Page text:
If you’re looking to start a knitwear line or incorporate wool into your designs, you need to make sure you understand what to look for when searching for a wool manufacturer. Wool is an exceptionally versatile natural fiber and is making a strong comeback thanks to being rediscovered by larger global brands. To manufacture in wool there are a few things to learn and relearn, particularly around how new technologies have opened it up to many more uses than what it’s traditionally known for.
What is wool?
Wool is thought to be the first textile fiber and its origins can be traced back over 10,000 years, when man first began to domesticate sheep and use their wool. 99% of the world’s wool is now white, making it easier to process and dye. Previously, wool was overlooked because it was incorrectly thought to have a texture that encouraged itchiness on the wearer’s skin. Most sheep grow relatively thick hair; that’s the bristly stuff your grandmother gave you as a sweater when you were a tiny lad or lassie that you hated to wear, and the same horrible stuff the military used up until the last few years, affectionately known as the ‘wooly-pully.’ Both are equally spurned.
What makes ‘good’ wool?
In past years it’s become softer and softer. The ‘secret’ is the thickness of the hair. For really soft wool clothing, you’ll need to use the finest wool. Wool hairs are measured in microns, and the the soft wools start at 20 microns. Preferred soft wools are 18 microns, and the highest-quality soft wools are 16 microns. The lower the micron, the rarer it is and the more expensive it gets. For comparison, a human hair ranges between 50-200 microns.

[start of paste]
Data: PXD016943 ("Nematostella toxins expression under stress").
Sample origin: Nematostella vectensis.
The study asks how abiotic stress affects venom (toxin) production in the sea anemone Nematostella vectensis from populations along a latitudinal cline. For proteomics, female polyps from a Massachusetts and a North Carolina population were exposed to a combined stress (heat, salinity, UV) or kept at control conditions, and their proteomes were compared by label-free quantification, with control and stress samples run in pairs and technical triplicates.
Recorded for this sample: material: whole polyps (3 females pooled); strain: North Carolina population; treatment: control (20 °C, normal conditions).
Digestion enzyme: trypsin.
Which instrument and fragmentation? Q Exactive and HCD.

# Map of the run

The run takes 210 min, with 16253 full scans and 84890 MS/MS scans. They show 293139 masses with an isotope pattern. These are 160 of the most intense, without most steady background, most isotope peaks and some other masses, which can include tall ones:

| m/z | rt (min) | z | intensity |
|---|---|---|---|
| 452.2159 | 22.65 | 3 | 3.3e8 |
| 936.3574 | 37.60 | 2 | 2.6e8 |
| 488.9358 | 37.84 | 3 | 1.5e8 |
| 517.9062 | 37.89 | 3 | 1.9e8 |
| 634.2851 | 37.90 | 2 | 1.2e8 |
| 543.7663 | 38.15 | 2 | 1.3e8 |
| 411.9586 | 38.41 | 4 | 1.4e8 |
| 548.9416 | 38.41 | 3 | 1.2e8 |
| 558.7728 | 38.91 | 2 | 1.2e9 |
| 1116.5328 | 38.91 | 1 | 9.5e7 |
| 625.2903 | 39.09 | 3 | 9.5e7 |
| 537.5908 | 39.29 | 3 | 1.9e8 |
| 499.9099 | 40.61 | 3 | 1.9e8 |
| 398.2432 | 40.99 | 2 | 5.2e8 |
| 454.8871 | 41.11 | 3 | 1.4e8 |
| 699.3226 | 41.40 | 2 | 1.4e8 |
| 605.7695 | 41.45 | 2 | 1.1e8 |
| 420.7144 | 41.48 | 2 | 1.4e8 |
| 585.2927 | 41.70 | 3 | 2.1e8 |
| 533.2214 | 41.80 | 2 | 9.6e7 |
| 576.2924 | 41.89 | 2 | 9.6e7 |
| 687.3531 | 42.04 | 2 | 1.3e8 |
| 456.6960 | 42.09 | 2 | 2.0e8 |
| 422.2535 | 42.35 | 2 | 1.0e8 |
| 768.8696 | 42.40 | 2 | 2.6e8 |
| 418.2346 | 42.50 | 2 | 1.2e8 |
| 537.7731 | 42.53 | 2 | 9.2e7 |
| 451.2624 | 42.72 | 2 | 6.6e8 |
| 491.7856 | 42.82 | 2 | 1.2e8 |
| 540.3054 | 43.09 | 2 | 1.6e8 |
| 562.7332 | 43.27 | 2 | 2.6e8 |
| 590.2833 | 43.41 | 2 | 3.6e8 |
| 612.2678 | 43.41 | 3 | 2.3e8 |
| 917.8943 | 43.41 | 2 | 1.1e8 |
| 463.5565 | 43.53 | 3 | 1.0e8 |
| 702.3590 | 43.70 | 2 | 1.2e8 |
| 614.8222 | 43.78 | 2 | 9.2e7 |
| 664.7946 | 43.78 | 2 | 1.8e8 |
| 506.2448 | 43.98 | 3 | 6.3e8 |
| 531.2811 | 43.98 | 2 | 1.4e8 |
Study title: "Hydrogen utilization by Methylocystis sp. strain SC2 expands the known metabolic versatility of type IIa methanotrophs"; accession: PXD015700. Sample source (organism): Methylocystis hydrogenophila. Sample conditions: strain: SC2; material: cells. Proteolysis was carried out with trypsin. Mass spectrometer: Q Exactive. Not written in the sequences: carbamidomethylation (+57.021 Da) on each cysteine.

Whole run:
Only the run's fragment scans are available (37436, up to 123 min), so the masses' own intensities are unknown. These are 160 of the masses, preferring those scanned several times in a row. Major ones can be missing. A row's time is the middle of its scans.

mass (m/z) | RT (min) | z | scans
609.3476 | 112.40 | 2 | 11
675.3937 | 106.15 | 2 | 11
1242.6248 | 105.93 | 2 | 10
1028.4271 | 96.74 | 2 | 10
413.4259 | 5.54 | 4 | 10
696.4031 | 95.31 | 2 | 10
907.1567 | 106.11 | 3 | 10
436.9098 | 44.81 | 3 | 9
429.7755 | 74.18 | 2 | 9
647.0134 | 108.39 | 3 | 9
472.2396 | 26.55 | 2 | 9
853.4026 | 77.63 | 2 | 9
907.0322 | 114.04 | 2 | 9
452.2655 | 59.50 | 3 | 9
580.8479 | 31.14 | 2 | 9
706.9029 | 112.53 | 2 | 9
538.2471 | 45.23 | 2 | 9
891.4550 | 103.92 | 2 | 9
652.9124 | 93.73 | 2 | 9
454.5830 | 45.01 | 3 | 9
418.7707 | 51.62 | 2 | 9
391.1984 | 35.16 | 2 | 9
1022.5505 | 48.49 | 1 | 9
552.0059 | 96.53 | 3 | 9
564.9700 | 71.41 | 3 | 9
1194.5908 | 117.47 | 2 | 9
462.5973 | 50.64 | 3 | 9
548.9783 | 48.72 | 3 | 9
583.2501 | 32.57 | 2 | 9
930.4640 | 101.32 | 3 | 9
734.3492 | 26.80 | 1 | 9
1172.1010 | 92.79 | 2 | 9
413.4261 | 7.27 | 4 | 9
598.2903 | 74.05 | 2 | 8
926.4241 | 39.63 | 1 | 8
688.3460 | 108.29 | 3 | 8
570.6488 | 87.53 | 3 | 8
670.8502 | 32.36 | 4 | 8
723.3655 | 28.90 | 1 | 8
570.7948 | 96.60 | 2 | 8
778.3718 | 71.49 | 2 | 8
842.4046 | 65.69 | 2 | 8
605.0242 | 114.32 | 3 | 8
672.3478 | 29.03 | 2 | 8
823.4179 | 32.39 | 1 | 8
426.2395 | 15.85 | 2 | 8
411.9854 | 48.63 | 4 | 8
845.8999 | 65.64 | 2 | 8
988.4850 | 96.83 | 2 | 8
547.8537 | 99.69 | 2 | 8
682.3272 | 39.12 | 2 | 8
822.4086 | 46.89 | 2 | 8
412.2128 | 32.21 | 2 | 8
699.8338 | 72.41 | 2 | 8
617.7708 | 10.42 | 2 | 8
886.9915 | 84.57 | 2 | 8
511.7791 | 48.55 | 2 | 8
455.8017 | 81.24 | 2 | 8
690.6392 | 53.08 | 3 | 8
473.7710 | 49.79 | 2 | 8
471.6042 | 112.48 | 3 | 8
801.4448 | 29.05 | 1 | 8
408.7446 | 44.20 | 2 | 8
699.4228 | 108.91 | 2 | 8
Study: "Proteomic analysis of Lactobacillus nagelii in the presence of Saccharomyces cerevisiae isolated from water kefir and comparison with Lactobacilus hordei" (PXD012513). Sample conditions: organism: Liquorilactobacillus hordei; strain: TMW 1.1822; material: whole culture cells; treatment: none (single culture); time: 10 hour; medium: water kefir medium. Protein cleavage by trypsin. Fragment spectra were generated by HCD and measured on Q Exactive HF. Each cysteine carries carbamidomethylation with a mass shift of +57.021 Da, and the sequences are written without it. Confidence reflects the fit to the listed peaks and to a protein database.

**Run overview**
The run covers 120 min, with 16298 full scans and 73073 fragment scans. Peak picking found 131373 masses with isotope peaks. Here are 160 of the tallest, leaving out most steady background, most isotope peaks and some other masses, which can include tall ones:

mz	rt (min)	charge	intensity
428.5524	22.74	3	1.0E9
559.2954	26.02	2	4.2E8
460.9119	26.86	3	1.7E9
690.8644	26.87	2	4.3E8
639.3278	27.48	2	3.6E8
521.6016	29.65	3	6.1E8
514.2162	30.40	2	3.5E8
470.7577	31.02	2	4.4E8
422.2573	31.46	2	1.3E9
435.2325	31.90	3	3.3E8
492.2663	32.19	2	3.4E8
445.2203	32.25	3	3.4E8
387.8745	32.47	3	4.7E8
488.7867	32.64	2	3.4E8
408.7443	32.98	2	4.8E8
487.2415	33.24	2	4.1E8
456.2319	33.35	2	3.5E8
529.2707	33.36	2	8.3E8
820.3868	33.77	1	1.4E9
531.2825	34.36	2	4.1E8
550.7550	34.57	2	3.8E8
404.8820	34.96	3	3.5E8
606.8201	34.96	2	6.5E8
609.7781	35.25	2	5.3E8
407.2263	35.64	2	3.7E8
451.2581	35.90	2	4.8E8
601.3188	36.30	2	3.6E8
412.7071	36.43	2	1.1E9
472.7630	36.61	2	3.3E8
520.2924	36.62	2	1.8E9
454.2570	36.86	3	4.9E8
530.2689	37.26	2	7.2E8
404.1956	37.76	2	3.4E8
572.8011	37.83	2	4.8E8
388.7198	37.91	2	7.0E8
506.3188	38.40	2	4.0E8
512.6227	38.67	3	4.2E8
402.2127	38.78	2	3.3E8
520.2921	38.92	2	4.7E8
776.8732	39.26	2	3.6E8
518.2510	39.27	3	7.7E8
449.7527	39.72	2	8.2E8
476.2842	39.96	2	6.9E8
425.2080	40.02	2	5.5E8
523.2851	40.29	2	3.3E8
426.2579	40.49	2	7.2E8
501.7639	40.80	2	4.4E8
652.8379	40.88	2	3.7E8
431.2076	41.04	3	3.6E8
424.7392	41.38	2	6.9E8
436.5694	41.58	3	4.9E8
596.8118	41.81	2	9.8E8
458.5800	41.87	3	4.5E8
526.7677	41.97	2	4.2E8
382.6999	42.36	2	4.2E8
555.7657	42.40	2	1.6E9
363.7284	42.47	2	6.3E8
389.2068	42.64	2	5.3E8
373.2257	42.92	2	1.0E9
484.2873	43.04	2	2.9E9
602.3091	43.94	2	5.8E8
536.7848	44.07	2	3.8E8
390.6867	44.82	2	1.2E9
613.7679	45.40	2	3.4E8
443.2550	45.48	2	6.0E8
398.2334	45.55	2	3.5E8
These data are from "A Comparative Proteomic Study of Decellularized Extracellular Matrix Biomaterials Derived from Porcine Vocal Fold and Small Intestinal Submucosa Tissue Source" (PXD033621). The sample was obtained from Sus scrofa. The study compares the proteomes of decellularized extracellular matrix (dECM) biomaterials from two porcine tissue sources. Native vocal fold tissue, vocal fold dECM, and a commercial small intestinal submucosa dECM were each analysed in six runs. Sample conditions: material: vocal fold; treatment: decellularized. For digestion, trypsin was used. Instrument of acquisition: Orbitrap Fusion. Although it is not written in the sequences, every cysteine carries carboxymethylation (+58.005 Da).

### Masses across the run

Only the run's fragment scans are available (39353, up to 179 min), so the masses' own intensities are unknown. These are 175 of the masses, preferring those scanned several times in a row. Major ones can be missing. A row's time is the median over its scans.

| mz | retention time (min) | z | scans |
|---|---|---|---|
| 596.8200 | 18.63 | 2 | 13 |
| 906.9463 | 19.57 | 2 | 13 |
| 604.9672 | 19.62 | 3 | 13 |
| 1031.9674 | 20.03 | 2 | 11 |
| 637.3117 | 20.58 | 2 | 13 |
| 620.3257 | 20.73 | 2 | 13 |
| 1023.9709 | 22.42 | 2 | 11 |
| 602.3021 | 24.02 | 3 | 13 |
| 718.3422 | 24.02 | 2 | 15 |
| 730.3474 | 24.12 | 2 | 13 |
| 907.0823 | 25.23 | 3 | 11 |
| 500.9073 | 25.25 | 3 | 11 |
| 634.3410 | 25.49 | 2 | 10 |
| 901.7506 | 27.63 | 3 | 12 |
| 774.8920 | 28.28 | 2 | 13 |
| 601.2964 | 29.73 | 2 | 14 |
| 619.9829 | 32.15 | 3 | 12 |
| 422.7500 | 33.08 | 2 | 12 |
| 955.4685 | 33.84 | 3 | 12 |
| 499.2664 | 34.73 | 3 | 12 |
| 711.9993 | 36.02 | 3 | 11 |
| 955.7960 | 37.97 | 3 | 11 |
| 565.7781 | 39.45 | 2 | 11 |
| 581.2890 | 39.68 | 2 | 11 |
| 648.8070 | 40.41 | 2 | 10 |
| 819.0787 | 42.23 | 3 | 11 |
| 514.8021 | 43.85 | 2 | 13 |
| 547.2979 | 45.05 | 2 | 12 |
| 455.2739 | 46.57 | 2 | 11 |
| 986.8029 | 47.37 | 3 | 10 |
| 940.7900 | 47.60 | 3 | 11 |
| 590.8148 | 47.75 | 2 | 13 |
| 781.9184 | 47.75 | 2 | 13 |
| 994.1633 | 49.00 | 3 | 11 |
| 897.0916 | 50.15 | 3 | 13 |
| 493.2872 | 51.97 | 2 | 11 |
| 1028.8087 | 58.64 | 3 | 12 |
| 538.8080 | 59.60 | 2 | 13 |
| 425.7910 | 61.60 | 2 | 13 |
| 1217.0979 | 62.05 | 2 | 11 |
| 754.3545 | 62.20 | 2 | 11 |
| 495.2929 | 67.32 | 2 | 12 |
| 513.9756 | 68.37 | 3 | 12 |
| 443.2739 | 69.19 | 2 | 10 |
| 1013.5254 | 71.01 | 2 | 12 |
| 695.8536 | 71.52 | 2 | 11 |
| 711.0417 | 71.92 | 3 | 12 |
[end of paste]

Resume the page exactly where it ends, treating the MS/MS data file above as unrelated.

For proper micron selection, you’ll need to think about where you want to use it. For carpets, use as coarse and large a micron as you can find, as you’ll need a lot to cover a room. Coarse wools are also more economical. If, however, you want a luxury dress or amazing t-shirt, pick 18 microns or finer. Need to be more commercial and hit a medium price point? Pick 23 to 19 microns.
How does wool behave?
Some people have a notion that wool only works in the cold. That’s only partially true. Think of wool this way: it’s the one widely available fiber that’s most like your own hair, and that’s why it works so well on your body – every other fiber is foreign. Wool breathes, it sheds moisture, and strangely enough absorbs moisture too when in wet conditions. It can bend thousands of times and will spring back to shape, so where ever you use it it will be tough to wrinkle. Wool sheds dirt, and is naturally locks out odors, so you clothes will look and stay fresher longer after repeated wearings before you need to clean them.
This brings us to cleaning. Wool fibers have a scale-like covering on them. These scales grow in one direction, and when they are in the presence of heat and moisture the scales swell and easily lock onto one another. Because the scales grow in one direction this locking action is ratchet-like, making them grab tighter and tighter. That’s great if you want a felt, but not so great if only can dry clean it to keep that from happening. In the last 50 years new methods have been used to remove these scales and disrupt their ability to grab onto one another making for some really amazing new uses. As a result, these products are now washable without the shrinkage issues.
What can wool be used for?
Wool is also being rediscovered by activewear, including yoga, ski, bike and other physically strenuous uses. Why? Because it can keep you warm when you’re cold as well as wick away moisture, plus doesn’t get wet in the same way. Other natural fibers soak up water like a sponge and take on a similar texture and weight. With man-made synthetics, like polyester and nylon, water has to go around them so while they don’t get wet, droplets can cling next to the fibers and your skin making you cold and wet. Conversely, wool fibers will pull water away from you and slowly allow it to evaporate.
We’ve had a long time to learn about wool and figure out how to use it well. Take advantage of the wool we have today.